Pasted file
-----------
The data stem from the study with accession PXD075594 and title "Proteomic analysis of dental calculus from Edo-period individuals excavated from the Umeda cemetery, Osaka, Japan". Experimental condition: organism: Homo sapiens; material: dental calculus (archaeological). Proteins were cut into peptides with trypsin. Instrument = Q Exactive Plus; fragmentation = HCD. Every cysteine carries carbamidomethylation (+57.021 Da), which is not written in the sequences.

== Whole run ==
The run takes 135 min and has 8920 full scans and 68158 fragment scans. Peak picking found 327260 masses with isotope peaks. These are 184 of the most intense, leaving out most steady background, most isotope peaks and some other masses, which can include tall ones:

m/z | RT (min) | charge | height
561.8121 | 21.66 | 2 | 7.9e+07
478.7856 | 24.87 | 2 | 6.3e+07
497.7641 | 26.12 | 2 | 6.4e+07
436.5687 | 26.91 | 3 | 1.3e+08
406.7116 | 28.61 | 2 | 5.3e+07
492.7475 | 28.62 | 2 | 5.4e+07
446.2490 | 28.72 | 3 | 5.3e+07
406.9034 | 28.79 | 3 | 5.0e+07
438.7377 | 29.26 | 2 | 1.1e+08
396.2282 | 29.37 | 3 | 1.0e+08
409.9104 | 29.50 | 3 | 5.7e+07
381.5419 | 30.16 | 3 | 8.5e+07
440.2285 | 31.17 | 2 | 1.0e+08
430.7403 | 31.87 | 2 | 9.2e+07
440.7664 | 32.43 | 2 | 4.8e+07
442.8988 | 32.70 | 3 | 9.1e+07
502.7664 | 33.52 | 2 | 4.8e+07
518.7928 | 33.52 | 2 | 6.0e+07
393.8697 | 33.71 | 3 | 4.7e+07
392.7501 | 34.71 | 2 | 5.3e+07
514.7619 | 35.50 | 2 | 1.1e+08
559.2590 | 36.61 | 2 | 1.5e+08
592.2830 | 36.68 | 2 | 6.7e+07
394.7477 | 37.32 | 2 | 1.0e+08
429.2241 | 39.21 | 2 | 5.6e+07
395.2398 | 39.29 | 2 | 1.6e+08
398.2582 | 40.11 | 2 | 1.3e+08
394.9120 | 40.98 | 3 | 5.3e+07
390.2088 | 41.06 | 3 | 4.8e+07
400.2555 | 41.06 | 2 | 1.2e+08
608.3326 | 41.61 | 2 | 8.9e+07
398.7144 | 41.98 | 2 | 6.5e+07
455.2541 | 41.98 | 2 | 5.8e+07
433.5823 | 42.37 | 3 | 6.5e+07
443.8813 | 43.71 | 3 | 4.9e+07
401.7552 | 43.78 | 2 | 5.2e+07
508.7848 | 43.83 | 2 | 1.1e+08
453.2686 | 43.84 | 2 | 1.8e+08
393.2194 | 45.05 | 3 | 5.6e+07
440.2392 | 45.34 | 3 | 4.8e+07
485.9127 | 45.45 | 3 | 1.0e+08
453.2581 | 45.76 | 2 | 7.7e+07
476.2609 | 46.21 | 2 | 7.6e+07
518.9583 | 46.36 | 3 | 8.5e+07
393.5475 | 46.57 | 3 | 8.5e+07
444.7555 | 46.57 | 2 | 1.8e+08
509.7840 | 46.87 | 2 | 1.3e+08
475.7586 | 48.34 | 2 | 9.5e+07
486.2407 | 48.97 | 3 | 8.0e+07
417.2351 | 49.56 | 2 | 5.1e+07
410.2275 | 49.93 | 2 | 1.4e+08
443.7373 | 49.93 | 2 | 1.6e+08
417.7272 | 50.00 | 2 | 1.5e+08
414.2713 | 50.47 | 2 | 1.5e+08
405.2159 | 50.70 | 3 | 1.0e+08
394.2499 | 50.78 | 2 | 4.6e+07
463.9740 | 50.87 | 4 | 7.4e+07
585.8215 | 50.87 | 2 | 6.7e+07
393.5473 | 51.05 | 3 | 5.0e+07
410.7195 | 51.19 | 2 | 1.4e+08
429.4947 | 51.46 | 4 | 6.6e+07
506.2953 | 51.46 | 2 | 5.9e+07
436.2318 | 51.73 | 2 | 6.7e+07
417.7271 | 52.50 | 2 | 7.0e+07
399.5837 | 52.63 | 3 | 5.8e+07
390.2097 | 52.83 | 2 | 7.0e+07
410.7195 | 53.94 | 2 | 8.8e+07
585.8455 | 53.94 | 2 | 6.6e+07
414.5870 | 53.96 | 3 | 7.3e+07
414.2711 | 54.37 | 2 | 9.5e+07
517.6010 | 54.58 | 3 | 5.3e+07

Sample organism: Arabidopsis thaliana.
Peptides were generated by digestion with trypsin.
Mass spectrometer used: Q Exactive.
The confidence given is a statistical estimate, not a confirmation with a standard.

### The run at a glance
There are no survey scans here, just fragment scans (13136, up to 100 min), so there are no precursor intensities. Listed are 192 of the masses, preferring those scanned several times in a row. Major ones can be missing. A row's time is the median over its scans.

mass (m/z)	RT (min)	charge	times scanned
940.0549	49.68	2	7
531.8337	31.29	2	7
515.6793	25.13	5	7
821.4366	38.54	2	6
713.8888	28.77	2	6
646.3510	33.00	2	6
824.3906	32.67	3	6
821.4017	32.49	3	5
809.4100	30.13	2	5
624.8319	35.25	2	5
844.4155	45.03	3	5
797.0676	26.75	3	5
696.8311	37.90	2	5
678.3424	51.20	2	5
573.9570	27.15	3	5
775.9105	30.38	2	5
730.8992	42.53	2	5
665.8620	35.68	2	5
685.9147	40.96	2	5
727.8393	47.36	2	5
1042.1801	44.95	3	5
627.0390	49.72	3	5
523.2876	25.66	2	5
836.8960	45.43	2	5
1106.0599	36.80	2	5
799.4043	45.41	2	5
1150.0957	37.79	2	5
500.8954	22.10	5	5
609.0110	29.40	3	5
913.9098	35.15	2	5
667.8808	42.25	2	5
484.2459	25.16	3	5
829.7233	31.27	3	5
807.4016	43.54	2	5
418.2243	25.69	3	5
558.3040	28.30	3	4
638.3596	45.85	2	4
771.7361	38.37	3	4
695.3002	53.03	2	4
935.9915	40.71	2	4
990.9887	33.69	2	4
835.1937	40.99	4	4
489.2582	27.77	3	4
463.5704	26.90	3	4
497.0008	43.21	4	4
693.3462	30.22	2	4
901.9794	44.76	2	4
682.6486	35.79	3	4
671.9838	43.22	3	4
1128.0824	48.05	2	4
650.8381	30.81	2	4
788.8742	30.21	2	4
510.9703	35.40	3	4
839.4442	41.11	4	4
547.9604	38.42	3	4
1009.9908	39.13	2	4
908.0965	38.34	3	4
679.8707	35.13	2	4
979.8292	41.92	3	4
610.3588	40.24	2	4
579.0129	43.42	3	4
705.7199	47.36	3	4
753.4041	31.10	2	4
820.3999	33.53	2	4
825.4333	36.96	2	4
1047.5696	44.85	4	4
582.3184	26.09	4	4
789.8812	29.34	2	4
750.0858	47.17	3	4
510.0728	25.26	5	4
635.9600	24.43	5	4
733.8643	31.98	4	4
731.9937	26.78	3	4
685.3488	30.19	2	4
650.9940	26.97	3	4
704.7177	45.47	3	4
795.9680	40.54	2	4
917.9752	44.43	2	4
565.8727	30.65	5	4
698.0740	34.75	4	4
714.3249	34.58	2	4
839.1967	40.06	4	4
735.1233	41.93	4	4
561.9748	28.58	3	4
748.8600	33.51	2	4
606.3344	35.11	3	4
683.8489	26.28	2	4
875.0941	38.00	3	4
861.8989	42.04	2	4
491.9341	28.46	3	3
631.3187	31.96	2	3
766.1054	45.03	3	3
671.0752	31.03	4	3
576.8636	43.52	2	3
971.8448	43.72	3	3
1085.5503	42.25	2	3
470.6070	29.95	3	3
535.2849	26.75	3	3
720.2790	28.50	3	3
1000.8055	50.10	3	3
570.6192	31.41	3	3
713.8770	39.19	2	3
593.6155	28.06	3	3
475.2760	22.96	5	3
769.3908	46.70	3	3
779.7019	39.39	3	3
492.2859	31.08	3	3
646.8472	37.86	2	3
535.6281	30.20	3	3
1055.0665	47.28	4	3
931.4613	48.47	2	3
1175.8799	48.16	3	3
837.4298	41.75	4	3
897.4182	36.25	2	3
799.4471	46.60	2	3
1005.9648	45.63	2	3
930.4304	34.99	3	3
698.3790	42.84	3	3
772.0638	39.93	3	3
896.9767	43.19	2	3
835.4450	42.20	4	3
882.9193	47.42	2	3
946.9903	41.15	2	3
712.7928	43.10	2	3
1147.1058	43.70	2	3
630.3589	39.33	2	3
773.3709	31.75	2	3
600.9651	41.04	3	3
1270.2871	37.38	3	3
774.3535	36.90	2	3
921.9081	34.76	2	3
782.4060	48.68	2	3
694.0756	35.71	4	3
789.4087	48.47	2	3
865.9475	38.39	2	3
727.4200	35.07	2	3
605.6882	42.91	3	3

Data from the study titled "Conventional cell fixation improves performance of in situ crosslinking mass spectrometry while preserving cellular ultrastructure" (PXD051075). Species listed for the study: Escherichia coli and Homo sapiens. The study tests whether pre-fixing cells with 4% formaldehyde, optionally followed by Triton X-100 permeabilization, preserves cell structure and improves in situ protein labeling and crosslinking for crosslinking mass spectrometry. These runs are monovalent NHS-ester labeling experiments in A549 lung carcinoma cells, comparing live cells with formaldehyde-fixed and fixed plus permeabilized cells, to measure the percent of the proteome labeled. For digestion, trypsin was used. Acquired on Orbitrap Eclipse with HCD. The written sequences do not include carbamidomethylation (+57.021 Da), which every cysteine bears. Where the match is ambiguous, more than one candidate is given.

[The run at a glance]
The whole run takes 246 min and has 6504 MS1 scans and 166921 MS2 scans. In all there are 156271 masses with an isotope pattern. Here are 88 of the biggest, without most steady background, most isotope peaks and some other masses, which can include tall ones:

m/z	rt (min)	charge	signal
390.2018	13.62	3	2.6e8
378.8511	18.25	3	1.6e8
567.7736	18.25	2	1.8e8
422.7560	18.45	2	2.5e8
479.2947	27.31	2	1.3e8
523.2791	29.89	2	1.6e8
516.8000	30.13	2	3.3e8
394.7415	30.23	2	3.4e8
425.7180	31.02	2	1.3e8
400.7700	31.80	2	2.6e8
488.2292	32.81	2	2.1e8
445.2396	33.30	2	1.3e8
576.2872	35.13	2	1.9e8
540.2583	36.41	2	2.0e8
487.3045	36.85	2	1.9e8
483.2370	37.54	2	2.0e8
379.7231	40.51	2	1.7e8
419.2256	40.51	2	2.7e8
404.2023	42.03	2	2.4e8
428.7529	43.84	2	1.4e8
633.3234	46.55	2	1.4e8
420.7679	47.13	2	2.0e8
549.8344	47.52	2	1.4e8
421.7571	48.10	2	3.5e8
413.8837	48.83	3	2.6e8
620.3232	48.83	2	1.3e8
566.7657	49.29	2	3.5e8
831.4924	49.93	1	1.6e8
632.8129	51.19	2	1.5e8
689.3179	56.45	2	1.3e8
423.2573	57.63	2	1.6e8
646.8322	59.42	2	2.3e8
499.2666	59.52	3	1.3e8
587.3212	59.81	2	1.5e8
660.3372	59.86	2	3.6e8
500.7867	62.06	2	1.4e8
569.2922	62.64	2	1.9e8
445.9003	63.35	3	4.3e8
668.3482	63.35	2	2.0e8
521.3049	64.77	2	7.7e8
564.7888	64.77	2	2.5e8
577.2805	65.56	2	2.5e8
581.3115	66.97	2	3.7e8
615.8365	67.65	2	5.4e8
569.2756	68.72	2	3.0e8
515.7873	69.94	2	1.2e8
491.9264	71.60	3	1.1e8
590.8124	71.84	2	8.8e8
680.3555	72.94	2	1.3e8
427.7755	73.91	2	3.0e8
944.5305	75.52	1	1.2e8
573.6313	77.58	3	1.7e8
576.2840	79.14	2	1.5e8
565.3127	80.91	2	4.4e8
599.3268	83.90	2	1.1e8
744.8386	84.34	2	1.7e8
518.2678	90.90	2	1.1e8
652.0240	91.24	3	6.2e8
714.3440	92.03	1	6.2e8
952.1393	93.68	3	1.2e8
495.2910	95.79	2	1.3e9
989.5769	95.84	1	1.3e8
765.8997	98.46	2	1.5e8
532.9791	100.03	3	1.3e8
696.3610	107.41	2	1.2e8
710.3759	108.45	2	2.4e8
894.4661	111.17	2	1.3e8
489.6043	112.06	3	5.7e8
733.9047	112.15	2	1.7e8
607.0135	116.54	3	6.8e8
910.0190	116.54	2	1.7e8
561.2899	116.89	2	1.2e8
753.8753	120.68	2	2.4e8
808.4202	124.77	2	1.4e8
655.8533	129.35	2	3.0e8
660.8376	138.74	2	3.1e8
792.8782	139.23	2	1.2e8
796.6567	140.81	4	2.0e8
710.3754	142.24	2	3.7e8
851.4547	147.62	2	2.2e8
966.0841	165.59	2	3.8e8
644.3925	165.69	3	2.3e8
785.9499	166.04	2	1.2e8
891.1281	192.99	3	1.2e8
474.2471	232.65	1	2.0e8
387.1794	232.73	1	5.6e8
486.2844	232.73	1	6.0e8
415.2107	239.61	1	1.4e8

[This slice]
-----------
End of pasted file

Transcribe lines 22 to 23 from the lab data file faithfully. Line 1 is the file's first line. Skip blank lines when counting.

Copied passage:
518.7928 | 33.52 | 2 | 6.0e+07
393.8697 | 33.71 | 3 | 4.7e+07